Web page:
But recently, a new reason to read suddenly struck me: I read to connect to the writer himself, crossing barriers of time and culture. It’s to know and feel his pain and sorrow, his joy and wonder, so that I won't feel so isolated in my own world. Perhaps some of this has emerged as I have become an author. I recently read about Van Gogh’s longing to connect to others through his painting. Although he was not an author, I found myself suddenly weeping. Yes, I understood Van Gogh. I too long to connect through my writing, and I imagine other authors experience the same ache.

Perhaps all of this musing is an echo of the Lord himself, the great Author and Creator. He has left his fingerprints everywhere for us (even in books!), hoping that we will reach out and find him, for he is not far from any of us (Acts 17:27). He longs for us to know Him and to feel known by Him.

So go ahead, open a book today and read. Who knows what may happen!

A Brief Sampling from Divided

With the launch of Divided in March, I thought I would do a blog this month and one in February with brief excerpts from the book. Here is one of my favorite stories that shows so clearly the divide between our head and heart: 

Once while teaching a class, I told several stories that outlined how my heart and head got split by silent, compulsive vows. After my time of storytelling, I asked the class to put words to some of their own voiceless beliefs and commitments.

One man finally spoke up, and it was the last thing I expected to hear: “If I speak up, I’ll look like an idiot.” Ironically, he was admitting the fear and hesitation that everyone was wrestling with. His bold move opened the way for others to follow. A woman then raised her hand and admitted, “If I’m good, nothing bad will happen.” Another one offered this: “No one really cares what I say anyway.” Another woman submitted this response: “If I stay disconnected, then I won’t have to deal with people who hurt me.” A man then recounted a recent attempt to repair something that his wife needed fixing in the house. As he admitted his shame over the failure to get the job done, he spoke this one: “I’m not man enough to figure this out.” One woman, who seemed so thoughtful with her children, caught me off guard when she stated, “I’m responsible for all the pain and failure in my children.” Many others then began to pour out their own hidden convictions: “If God really loved me, this wouldn’t be happening to me.” “If I were successful, this wouldn’t be happening to me.” “Why try? Nothing will change anyway.” “Whatever happens, it’s always my fault.”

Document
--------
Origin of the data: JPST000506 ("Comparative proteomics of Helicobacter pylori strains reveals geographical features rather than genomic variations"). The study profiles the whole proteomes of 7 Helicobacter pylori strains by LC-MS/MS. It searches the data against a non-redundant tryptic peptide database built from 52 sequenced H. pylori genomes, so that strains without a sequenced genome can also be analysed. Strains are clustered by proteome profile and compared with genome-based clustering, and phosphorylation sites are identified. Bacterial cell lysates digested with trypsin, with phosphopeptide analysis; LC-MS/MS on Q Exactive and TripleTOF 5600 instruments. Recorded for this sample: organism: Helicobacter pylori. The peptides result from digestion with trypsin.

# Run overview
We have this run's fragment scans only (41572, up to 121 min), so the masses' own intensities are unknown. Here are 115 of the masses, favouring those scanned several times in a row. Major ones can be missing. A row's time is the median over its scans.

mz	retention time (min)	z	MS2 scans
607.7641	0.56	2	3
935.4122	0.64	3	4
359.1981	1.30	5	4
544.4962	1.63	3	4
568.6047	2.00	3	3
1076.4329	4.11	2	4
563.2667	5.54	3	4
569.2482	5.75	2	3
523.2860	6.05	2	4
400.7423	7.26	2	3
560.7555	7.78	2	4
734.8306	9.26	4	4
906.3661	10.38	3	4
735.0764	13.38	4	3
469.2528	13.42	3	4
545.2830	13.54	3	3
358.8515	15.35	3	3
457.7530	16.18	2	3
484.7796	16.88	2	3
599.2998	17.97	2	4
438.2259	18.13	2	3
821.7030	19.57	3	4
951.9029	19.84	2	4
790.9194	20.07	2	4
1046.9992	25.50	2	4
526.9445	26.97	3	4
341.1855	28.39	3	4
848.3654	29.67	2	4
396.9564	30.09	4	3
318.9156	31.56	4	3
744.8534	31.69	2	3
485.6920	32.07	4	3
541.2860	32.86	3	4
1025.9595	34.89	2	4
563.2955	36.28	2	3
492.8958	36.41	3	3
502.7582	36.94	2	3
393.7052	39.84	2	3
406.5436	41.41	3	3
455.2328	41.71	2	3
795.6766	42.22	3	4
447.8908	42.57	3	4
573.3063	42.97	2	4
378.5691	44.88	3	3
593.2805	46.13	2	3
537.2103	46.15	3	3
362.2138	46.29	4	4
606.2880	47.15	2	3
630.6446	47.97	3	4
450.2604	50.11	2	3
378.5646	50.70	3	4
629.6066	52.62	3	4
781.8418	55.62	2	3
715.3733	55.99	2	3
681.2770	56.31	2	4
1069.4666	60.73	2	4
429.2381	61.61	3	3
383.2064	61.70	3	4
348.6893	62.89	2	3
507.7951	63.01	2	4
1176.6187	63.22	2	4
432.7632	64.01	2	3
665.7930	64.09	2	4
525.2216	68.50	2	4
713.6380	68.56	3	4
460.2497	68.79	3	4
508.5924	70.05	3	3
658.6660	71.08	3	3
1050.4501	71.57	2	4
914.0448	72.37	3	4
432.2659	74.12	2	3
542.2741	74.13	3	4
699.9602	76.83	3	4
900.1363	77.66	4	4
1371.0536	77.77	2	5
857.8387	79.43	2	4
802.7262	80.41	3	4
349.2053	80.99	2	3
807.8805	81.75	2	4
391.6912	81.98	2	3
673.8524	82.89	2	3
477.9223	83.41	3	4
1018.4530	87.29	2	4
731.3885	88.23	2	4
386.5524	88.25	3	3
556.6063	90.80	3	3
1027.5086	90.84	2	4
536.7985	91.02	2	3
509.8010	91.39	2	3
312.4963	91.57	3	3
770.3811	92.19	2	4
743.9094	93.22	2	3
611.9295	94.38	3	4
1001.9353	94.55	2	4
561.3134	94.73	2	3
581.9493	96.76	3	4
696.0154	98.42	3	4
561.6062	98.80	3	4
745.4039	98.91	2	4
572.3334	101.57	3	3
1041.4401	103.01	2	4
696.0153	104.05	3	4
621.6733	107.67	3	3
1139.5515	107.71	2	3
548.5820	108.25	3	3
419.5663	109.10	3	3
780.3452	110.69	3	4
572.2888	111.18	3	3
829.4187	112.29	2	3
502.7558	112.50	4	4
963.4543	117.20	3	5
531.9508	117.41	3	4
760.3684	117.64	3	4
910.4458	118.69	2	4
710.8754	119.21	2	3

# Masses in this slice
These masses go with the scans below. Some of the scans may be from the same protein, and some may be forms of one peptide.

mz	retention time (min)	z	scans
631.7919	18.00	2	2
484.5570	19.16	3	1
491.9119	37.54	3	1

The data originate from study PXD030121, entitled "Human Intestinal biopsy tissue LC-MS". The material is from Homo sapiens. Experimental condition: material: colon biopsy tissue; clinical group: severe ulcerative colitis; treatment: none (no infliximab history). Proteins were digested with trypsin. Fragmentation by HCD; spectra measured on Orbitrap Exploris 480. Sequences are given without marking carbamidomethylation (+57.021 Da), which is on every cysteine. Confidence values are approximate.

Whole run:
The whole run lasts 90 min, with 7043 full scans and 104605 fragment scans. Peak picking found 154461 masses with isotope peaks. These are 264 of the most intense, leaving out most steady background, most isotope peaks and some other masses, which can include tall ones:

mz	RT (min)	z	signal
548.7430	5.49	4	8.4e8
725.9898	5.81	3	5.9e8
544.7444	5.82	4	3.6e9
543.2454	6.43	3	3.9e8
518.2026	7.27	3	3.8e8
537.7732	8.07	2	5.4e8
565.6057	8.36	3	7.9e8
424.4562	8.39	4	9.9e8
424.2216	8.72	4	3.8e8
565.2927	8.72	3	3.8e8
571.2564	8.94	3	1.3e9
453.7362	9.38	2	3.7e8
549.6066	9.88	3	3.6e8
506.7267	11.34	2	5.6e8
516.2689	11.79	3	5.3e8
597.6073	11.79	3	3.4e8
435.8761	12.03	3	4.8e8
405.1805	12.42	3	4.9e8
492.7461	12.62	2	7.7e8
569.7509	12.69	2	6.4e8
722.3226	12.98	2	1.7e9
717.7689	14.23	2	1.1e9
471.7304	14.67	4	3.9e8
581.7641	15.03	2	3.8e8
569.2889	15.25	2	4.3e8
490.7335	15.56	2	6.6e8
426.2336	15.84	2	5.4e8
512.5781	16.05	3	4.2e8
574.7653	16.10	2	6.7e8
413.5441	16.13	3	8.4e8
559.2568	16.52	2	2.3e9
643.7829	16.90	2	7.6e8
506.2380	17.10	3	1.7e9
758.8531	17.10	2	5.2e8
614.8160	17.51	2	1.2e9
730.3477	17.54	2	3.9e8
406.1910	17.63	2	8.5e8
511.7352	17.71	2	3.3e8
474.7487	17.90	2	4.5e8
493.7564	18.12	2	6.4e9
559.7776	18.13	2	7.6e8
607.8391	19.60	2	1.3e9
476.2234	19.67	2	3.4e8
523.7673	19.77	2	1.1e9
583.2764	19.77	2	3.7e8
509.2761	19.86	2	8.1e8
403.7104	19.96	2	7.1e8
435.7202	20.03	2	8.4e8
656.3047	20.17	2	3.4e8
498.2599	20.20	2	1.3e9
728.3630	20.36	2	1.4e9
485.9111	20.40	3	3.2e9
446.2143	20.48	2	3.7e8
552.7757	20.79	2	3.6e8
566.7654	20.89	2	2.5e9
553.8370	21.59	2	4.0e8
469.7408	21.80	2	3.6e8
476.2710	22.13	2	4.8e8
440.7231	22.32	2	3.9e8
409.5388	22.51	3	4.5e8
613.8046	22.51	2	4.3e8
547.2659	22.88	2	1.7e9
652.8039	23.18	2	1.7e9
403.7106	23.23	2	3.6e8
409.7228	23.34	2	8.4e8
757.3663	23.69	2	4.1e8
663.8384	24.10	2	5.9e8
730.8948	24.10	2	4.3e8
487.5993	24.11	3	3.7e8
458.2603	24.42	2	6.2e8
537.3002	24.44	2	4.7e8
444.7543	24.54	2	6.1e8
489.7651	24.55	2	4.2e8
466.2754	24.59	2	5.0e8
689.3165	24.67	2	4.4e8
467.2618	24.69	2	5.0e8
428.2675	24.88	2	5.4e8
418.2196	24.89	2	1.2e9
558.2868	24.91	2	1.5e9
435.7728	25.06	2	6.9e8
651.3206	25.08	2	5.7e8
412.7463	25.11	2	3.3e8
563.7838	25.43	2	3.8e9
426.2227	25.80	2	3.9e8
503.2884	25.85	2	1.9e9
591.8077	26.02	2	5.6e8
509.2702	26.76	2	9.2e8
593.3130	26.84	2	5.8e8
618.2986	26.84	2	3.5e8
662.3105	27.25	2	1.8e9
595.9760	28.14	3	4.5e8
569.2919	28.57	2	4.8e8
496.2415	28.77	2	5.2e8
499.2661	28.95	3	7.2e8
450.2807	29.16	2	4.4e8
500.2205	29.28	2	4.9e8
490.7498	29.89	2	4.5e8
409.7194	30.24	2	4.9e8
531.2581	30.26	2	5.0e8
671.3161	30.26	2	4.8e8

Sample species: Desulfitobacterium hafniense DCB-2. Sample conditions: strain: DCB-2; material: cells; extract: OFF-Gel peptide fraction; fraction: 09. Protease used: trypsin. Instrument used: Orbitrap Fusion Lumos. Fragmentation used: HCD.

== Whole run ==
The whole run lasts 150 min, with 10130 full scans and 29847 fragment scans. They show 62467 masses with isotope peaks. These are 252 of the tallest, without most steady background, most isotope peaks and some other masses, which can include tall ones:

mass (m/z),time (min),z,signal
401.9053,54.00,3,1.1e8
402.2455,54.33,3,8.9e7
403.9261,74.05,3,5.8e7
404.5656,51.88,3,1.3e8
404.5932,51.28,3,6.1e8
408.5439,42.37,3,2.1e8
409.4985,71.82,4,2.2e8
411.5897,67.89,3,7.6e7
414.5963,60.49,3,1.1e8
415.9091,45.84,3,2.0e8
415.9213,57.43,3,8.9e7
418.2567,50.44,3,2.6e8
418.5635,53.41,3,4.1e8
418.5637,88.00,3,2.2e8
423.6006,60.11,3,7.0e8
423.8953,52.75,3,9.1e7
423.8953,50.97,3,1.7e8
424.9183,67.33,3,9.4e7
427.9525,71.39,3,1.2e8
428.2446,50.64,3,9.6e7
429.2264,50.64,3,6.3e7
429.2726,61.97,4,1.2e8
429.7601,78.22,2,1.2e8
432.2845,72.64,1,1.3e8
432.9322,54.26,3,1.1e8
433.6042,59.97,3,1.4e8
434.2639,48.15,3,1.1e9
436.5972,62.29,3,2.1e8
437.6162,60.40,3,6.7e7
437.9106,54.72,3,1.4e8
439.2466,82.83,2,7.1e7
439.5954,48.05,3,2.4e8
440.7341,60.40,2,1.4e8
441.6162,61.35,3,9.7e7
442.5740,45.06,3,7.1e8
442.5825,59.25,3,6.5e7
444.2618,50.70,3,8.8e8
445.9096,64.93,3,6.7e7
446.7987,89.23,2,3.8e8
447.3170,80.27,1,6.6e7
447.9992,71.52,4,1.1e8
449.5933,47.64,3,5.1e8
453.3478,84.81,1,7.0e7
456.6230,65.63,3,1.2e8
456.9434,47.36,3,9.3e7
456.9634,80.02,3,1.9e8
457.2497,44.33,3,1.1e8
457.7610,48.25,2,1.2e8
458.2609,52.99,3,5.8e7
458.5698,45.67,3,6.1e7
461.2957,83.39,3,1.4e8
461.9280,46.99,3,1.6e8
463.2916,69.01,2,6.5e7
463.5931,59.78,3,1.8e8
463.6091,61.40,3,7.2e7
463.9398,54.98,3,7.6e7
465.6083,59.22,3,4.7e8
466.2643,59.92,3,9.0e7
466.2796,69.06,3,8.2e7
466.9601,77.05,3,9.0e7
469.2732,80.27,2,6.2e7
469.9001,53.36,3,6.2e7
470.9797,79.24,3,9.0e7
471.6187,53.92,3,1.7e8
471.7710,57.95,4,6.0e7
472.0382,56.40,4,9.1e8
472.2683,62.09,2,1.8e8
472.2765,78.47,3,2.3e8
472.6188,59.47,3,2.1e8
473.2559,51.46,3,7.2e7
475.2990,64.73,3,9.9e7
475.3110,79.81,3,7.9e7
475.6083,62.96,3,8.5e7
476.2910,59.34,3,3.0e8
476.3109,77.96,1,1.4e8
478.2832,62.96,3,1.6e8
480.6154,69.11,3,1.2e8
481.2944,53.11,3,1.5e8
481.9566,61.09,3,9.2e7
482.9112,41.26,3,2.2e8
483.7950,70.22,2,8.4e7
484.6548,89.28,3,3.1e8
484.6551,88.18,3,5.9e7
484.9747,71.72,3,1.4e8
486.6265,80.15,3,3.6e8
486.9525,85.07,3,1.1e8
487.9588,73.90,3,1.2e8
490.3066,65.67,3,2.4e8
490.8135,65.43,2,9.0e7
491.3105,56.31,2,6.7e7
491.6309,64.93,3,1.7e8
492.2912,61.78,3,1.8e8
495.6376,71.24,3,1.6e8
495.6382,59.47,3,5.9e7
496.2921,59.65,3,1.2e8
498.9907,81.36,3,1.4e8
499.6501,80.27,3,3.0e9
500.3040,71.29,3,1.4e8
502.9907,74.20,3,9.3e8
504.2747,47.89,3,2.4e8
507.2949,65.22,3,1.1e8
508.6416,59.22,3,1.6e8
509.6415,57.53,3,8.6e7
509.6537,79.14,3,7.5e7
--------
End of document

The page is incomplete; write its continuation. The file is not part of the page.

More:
As each statement came, I wrote out the growing list for everyone to see. Then, when the hands had all been called on, I stepped back, and we all looked at the list. It was a moment of quiet wonder, approaching something almost holy, as we saw our secret convictions out on public display. Something important was happening, something groundbreaking. I could sense it.

I then put up a second list, this one consisting of basic truths from the New Testament. I formatted them like the previous list, using the first-person pronoun I: “I can never be separated from God’s love. I will never be forsaken or abandoned by God. I cannot be condemned in Christ. I have the righteousness of Jesus. I have every spiritual blessing in Christ. I am a delight to my Father in heaven. I am forgiven and washed clean.” Then I simply asked the class, “What do these two lists have to do with each other?”

I will never forget the first answer given. It was one word: “Nothing.”